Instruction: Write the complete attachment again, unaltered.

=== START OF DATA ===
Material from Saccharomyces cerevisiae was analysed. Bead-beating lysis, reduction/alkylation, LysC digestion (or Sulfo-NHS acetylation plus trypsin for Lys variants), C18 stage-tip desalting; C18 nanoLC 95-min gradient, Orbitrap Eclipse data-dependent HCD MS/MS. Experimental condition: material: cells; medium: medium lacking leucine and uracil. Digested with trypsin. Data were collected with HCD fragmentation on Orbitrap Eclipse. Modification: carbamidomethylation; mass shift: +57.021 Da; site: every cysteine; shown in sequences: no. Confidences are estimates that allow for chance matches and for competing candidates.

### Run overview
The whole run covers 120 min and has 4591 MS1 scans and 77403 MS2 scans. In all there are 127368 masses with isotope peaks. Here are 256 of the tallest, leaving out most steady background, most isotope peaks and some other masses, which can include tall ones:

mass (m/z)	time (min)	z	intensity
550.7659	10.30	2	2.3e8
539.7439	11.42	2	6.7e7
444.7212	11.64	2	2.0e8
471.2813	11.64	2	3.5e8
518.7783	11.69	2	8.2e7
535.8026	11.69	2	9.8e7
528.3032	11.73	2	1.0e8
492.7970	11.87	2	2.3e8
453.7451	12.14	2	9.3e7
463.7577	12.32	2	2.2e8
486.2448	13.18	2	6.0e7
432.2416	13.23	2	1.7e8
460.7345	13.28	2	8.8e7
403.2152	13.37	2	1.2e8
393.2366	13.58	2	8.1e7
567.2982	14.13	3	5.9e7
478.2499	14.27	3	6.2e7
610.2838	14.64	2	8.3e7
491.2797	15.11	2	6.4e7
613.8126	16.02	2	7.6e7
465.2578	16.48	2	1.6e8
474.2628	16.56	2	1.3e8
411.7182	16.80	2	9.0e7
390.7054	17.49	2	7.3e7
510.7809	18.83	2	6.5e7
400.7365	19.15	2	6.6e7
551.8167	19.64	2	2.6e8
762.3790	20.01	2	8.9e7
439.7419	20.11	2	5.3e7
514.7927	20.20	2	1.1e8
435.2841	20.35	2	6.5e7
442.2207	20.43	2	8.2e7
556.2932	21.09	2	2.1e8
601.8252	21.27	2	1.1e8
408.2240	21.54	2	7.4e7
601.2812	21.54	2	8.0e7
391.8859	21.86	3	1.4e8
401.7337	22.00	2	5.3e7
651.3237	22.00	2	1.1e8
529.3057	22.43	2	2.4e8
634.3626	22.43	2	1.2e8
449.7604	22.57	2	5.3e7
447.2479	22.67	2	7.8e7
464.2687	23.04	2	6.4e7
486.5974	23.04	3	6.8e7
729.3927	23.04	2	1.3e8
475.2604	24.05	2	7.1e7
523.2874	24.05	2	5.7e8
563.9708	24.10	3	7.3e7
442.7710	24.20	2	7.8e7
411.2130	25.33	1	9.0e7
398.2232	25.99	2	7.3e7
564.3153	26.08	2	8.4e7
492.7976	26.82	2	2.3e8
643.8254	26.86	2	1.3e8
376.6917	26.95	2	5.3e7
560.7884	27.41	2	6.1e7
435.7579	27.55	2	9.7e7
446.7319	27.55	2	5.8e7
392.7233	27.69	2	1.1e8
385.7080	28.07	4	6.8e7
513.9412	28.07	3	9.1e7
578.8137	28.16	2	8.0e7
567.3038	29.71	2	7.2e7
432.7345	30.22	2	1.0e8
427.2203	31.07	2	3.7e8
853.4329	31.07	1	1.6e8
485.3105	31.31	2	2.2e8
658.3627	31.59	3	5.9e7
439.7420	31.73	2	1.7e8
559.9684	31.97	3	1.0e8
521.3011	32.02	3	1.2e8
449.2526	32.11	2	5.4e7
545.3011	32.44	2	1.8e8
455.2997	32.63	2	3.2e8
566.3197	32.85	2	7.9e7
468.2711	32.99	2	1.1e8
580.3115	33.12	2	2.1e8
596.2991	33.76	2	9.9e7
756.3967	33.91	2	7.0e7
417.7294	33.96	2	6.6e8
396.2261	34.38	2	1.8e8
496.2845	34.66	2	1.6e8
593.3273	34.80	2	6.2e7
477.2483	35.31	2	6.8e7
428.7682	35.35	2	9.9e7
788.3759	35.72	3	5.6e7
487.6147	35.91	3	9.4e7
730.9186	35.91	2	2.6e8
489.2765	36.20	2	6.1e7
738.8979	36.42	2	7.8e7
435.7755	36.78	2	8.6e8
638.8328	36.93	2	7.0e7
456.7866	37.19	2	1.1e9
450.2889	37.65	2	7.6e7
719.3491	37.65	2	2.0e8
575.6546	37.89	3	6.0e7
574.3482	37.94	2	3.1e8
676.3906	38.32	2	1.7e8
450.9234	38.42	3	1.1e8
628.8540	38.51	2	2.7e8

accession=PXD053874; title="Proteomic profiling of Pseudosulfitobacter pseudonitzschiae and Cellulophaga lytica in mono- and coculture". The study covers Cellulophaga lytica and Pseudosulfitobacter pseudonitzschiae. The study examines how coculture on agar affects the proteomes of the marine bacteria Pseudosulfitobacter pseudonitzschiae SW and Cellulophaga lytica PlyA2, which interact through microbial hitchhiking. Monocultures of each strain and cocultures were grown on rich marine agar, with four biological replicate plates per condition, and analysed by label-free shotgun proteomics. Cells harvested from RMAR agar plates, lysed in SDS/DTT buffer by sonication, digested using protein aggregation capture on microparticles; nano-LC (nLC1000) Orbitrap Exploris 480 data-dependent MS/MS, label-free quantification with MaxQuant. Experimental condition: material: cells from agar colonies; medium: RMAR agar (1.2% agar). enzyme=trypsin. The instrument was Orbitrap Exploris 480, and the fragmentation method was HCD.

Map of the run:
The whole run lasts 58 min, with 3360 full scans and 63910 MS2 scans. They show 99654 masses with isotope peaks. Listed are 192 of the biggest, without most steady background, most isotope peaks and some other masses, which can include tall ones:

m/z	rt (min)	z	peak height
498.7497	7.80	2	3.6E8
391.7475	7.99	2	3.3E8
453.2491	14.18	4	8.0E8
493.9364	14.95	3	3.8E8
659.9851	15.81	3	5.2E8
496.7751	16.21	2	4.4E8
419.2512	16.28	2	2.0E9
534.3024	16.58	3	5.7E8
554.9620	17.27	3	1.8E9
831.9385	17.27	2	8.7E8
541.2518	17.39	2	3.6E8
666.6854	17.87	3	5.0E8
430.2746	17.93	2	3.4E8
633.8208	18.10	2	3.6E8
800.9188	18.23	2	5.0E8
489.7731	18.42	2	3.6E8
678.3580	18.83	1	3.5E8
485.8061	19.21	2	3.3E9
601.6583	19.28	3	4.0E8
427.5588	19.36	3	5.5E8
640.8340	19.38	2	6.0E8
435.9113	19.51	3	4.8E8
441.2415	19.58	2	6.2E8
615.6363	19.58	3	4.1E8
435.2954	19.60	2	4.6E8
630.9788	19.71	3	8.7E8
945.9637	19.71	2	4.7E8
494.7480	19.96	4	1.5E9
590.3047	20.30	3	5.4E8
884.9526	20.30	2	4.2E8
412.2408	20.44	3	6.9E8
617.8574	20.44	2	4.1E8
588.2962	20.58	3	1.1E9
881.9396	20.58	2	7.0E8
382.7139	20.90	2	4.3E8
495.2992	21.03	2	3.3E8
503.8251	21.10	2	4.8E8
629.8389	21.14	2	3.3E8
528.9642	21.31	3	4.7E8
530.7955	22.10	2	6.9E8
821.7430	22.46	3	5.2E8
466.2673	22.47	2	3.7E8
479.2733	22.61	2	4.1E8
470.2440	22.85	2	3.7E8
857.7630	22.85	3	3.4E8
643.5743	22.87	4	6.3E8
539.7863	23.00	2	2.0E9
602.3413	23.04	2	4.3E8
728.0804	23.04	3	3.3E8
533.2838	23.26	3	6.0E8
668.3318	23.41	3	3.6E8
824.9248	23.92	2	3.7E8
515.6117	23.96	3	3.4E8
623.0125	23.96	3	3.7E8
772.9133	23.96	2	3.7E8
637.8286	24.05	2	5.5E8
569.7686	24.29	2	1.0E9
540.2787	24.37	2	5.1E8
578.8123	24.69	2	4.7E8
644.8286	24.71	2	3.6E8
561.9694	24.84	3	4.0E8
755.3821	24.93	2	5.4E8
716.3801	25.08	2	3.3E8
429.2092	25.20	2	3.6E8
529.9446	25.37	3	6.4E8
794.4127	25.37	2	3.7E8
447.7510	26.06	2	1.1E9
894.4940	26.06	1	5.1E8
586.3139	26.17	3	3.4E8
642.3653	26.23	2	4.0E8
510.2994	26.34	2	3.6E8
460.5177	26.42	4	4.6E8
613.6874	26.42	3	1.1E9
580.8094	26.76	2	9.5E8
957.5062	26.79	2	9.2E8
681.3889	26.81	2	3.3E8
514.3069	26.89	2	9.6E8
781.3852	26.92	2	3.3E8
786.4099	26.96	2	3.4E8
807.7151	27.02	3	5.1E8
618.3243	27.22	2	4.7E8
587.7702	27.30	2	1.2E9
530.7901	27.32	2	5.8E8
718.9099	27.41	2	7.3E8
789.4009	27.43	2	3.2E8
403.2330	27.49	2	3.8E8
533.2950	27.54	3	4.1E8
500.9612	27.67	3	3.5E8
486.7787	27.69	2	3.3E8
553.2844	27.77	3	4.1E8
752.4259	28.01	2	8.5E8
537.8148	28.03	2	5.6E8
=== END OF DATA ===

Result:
Material from Saccharomyces cerevisiae was analysed. Bead-beating lysis, reduction/alkylation, LysC digestion (or Sulfo-NHS acetylation plus trypsin for Lys variants), C18 stage-tip desalting; C18 nanoLC 95-min gradient, Orbitrap Eclipse data-dependent HCD MS/MS. Experimental condition: material: cells; medium: medium lacking leucine and uracil. Digested with trypsin. Data were collected with HCD fragmentation on Orbitrap Eclipse. Modification: carbamidomethylation; mass shift: +57.021 Da; site: every cysteine; shown in sequences: no. Confidences are estimates that allow for chance matches and for competing candidates.

### Run overview
The whole run covers 120 min and has 4591 MS1 scans and 77403 MS2 scans. In all there are 127368 masses with isotope peaks. Here are 256 of the tallest, leaving out most steady background, most isotope peaks and some other masses, which can include tall ones:

mass (m/z)	time (min)	z	intensity
550.7659	10.30	2	2.3e8
539.7439	11.42	2	6.7e7
444.7212	11.64	2	2.0e8
471.2813	11.64	2	3.5e8
518.7783	11.69	2	8.2e7
535.8026	11.69	2	9.8e7
528.3032	11.73	2	1.0e8
492.7970	11.87	2	2.3e8
453.7451	12.14	2	9.3e7
463.7577	12.32	2	2.2e8
486.2448	13.18	2	6.0e7
432.2416	13.23	2	1.7e8
460.7345	13.28	2	8.8e7
403.2152	13.37	2	1.2e8
393.2366	13.58	2	8.1e7
567.2982	14.13	3	5.9e7
478.2499	14.27	3	6.2e7
610.2838	14.64	2	8.3e7
491.2797	15.11	2	6.4e7
613.8126	16.02	2	7.6e7
465.2578	16.48	2	1.6e8
474.2628	16.56	2	1.3e8
411.7182	16.80	2	9.0e7
390.7054	17.49	2	7.3e7
510.7809	18.83	2	6.5e7
400.7365	19.15	2	6.6e7
551.8167	19.64	2	2.6e8
762.3790	20.01	2	8.9e7
439.7419	20.11	2	5.3e7
514.7927	20.20	2	1.1e8
435.2841	20.35	2	6.5e7
442.2207	20.43	2	8.2e7
556.2932	21.09	2	2.1e8
601.8252	21.27	2	1.1e8
408.2240	21.54	2	7.4e7
601.2812	21.54	2	8.0e7
391.8859	21.86	3	1.4e8
401.7337	22.00	2	5.3e7
651.3237	22.00	2	1.1e8
529.3057	22.43	2	2.4e8
634.3626	22.43	2	1.2e8
449.7604	22.57	2	5.3e7
447.2479	22.67	2	7.8e7
464.2687	23.04	2	6.4e7
486.5974	23.04	3	6.8e7
729.3927	23.04	2	1.3e8
475.2604	24.05	2	7.1e7
523.2874	24.05	2	5.7e8
563.9708	24.10	3	7.3e7
442.7710	24.20	2	7.8e7
411.2130	25.33	1	9.0e7
398.2232	25.99	2	7.3e7
564.3153	26.08	2	8.4e7
492.7976	26.82	2	2.3e8
643.8254	26.86	2	1.3e8
376.6917	26.95	2	5.3e7
560.7884	27.41	2	6.1e7
435.7579	27.55	2	9.7e7
446.7319	27.55	2	5.8e7
392.7233	27.69	2	1.1e8
385.7080	28.07	4	6.8e7
513.9412	28.07	3	9.1e7
578.8137	28.16	2	8.0e7
567.3038	29.71	2	7.2e7
432.7345	30.22	2	1.0e8
427.2203	31.07	2	3.7e8
853.4329	31.07	1	1.6e8
485.3105	31.31	2	2.2e8
658.3627	31.59	3	5.9e7
439.7420	31.73	2	1.7e8
559.9684	31.97	3	1.0e8
521.3011	32.02	3	1.2e8
449.2526	32.11	2	5.4e7
545.3011	32.44	2	1.8e8
455.2997	32.63	2	3.2e8
566.3197	32.85	2	7.9e7
468.2711	32.99	2	1.1e8
580.3115	33.12	2	2.1e8
596.2991	33.76	2	9.9e7
756.3967	33.91	2	7.0e7
417.7294	33.96	2	6.6e8
396.2261	34.38	2	1.8e8
496.2845	34.66	2	1.6e8
593.3273	34.80	2	6.2e7
477.2483	35.31	2	6.8e7
428.7682	35.35	2	9.9e7
788.3759	35.72	3	5.6e7
487.6147	35.91	3	9.4e7
730.9186	35.91	2	2.6e8
489.2765	36.20	2	6.1e7
738.8979	36.42	2	7.8e7
435.7755	36.78	2	8.6e8
638.8328	36.93	2	7.0e7
456.7866	37.19	2	1.1e9
450.2889	37.65	2	7.6e7
719.3491	37.65	2	2.0e8
575.6546	37.89	3	6.0e7
574.3482	37.94	2	3.1e8
676.3906	38.32	2	1.7e8
450.9234	38.42	3	1.1e8
628.8540	38.51	2	2.7e8

accession=PXD053874; title="Proteomic profiling of Pseudosulfitobacter pseudonitzschiae and Cellulophaga lytica in mono- and coculture". The study covers Cellulophaga lytica and Pseudosulfitobacter pseudonitzschiae. The study examines how coculture on agar affects the proteomes of the marine bacteria Pseudosulfitobacter pseudonitzschiae SW and Cellulophaga lytica PlyA2, which interact through microbial hitchhiking. Monocultures of each strain and cocultures were grown on rich marine agar, with four biological replicate plates per condition, and analysed by label-free shotgun proteomics. Cells harvested from RMAR agar plates, lysed in SDS/DTT buffer by sonication, digested using protein aggregation capture on microparticles; nano-LC (nLC1000) Orbitrap Exploris 480 data-dependent MS/MS, label-free quantification with MaxQuant. Experimental condition: material: cells from agar colonies; medium: RMAR agar (1.2% agar). enzyme=trypsin. The instrument was Orbitrap Exploris 480, and the fragmentation method was HCD.

Map of the run:
The whole run lasts 58 min, with 3360 full scans and 63910 MS2 scans. They show 99654 masses with isotope peaks. Listed are 192 of the biggest, without most steady background, most isotope peaks and some other masses, which can include tall ones:

m/z	rt (min)	z	peak height
498.7497	7.80	2	3.6E8
391.7475	7.99	2	3.3E8
453.2491	14.18	4	8.0E8
493.9364	14.95	3	3.8E8
659.9851	15.81	3	5.2E8
496.7751	16.21	2	4.4E8
419.2512	16.28	2	2.0E9
534.3024	16.58	3	5.7E8
554.9620	17.27	3	1.8E9
831.9385	17.27	2	8.7E8
541.2518	17.39	2	3.6E8
666.6854	17.87	3	5.0E8
430.2746	17.93	2	3.4E8
633.8208	18.10	2	3.6E8
800.9188	18.23	2	5.0E8
489.7731	18.42	2	3.6E8
678.3580	18.83	1	3.5E8
485.8061	19.21	2	3.3E9
601.6583	19.28	3	4.0E8
427.5588	19.36	3	5.5E8
640.8340	19.38	2	6.0E8
435.9113	19.51	3	4.8E8
441.2415	19.58	2	6.2E8
615.6363	19.58	3	4.1E8
435.2954	19.60	2	4.6E8
630.9788	19.71	3	8.7E8
945.9637	19.71	2	4.7E8
494.7480	19.96	4	1.5E9
590.3047	20.30	3	5.4E8
884.9526	20.30	2	4.2E8
412.2408	20.44	3	6.9E8
617.8574	20.44	2	4.1E8
588.2962	20.58	3	1.1E9
881.9396	20.58	2	7.0E8
382.7139	20.90	2	4.3E8
495.2992	21.03	2	3.3E8
503.8251	21.10	2	4.8E8
629.8389	21.14	2	3.3E8
528.9642	21.31	3	4.7E8
530.7955	22.10	2	6.9E8
821.7430	22.46	3	5.2E8
466.2673	22.47	2	3.7E8
479.2733	22.61	2	4.1E8
470.2440	22.85	2	3.7E8
857.7630	22.85	3	3.4E8
643.5743	22.87	4	6.3E8
539.7863	23.00	2	2.0E9
602.3413	23.04	2	4.3E8
728.0804	23.04	3	3.3E8
533.2838	23.26	3	6.0E8
668.3318	23.41	3	3.6E8
824.9248	23.92	2	3.7E8
515.6117	23.96	3	3.4E8
623.0125	23.96	3	3.7E8
772.9133	23.96	2	3.7E8
637.8286	24.05	2	5.5E8
569.7686	24.29	2	1.0E9
540.2787	24.37	2	5.1E8
578.8123	24.69	2	4.7E8
644.8286	24.71	2	3.6E8
561.9694	24.84	3	4.0E8
755.3821	24.93	2	5.4E8
716.3801	25.08	2	3.3E8
429.2092	25.20	2	3.6E8
529.9446	25.37	3	6.4E8
794.4127	25.37	2	3.7E8
447.7510	26.06	2	1.1E9
894.4940	26.06	1	5.1E8
586.3139	26.17	3	3.4E8
642.3653	26.23	2	4.0E8
510.2994	26.34	2	3.6E8
460.5177	26.42	4	4.6E8
613.6874	26.42	3	1.1E9
580.8094	26.76	2	9.5E8
957.5062	26.79	2	9.2E8
681.3889	26.81	2	3.3E8
514.3069	26.89	2	9.6E8
781.3852	26.92	2	3.3E8
786.4099	26.96	2	3.4E8
807.7151	27.02	3	5.1E8
618.3243	27.22	2	4.7E8
587.7702	27.30	2	1.2E9
530.7901	27.32	2	5.8E8
718.9099	27.41	2	7.3E8
789.4009	27.43	2	3.2E8
403.2330	27.49	2	3.8E8
533.2950	27.54	3	4.1E8
500.9612	27.67	3	3.5E8
486.7787	27.69	2	3.3E8
553.2844	27.77	3	4.1E8
752.4259	28.01	2	8.5E8
537.8148	28.03	2	5.6E8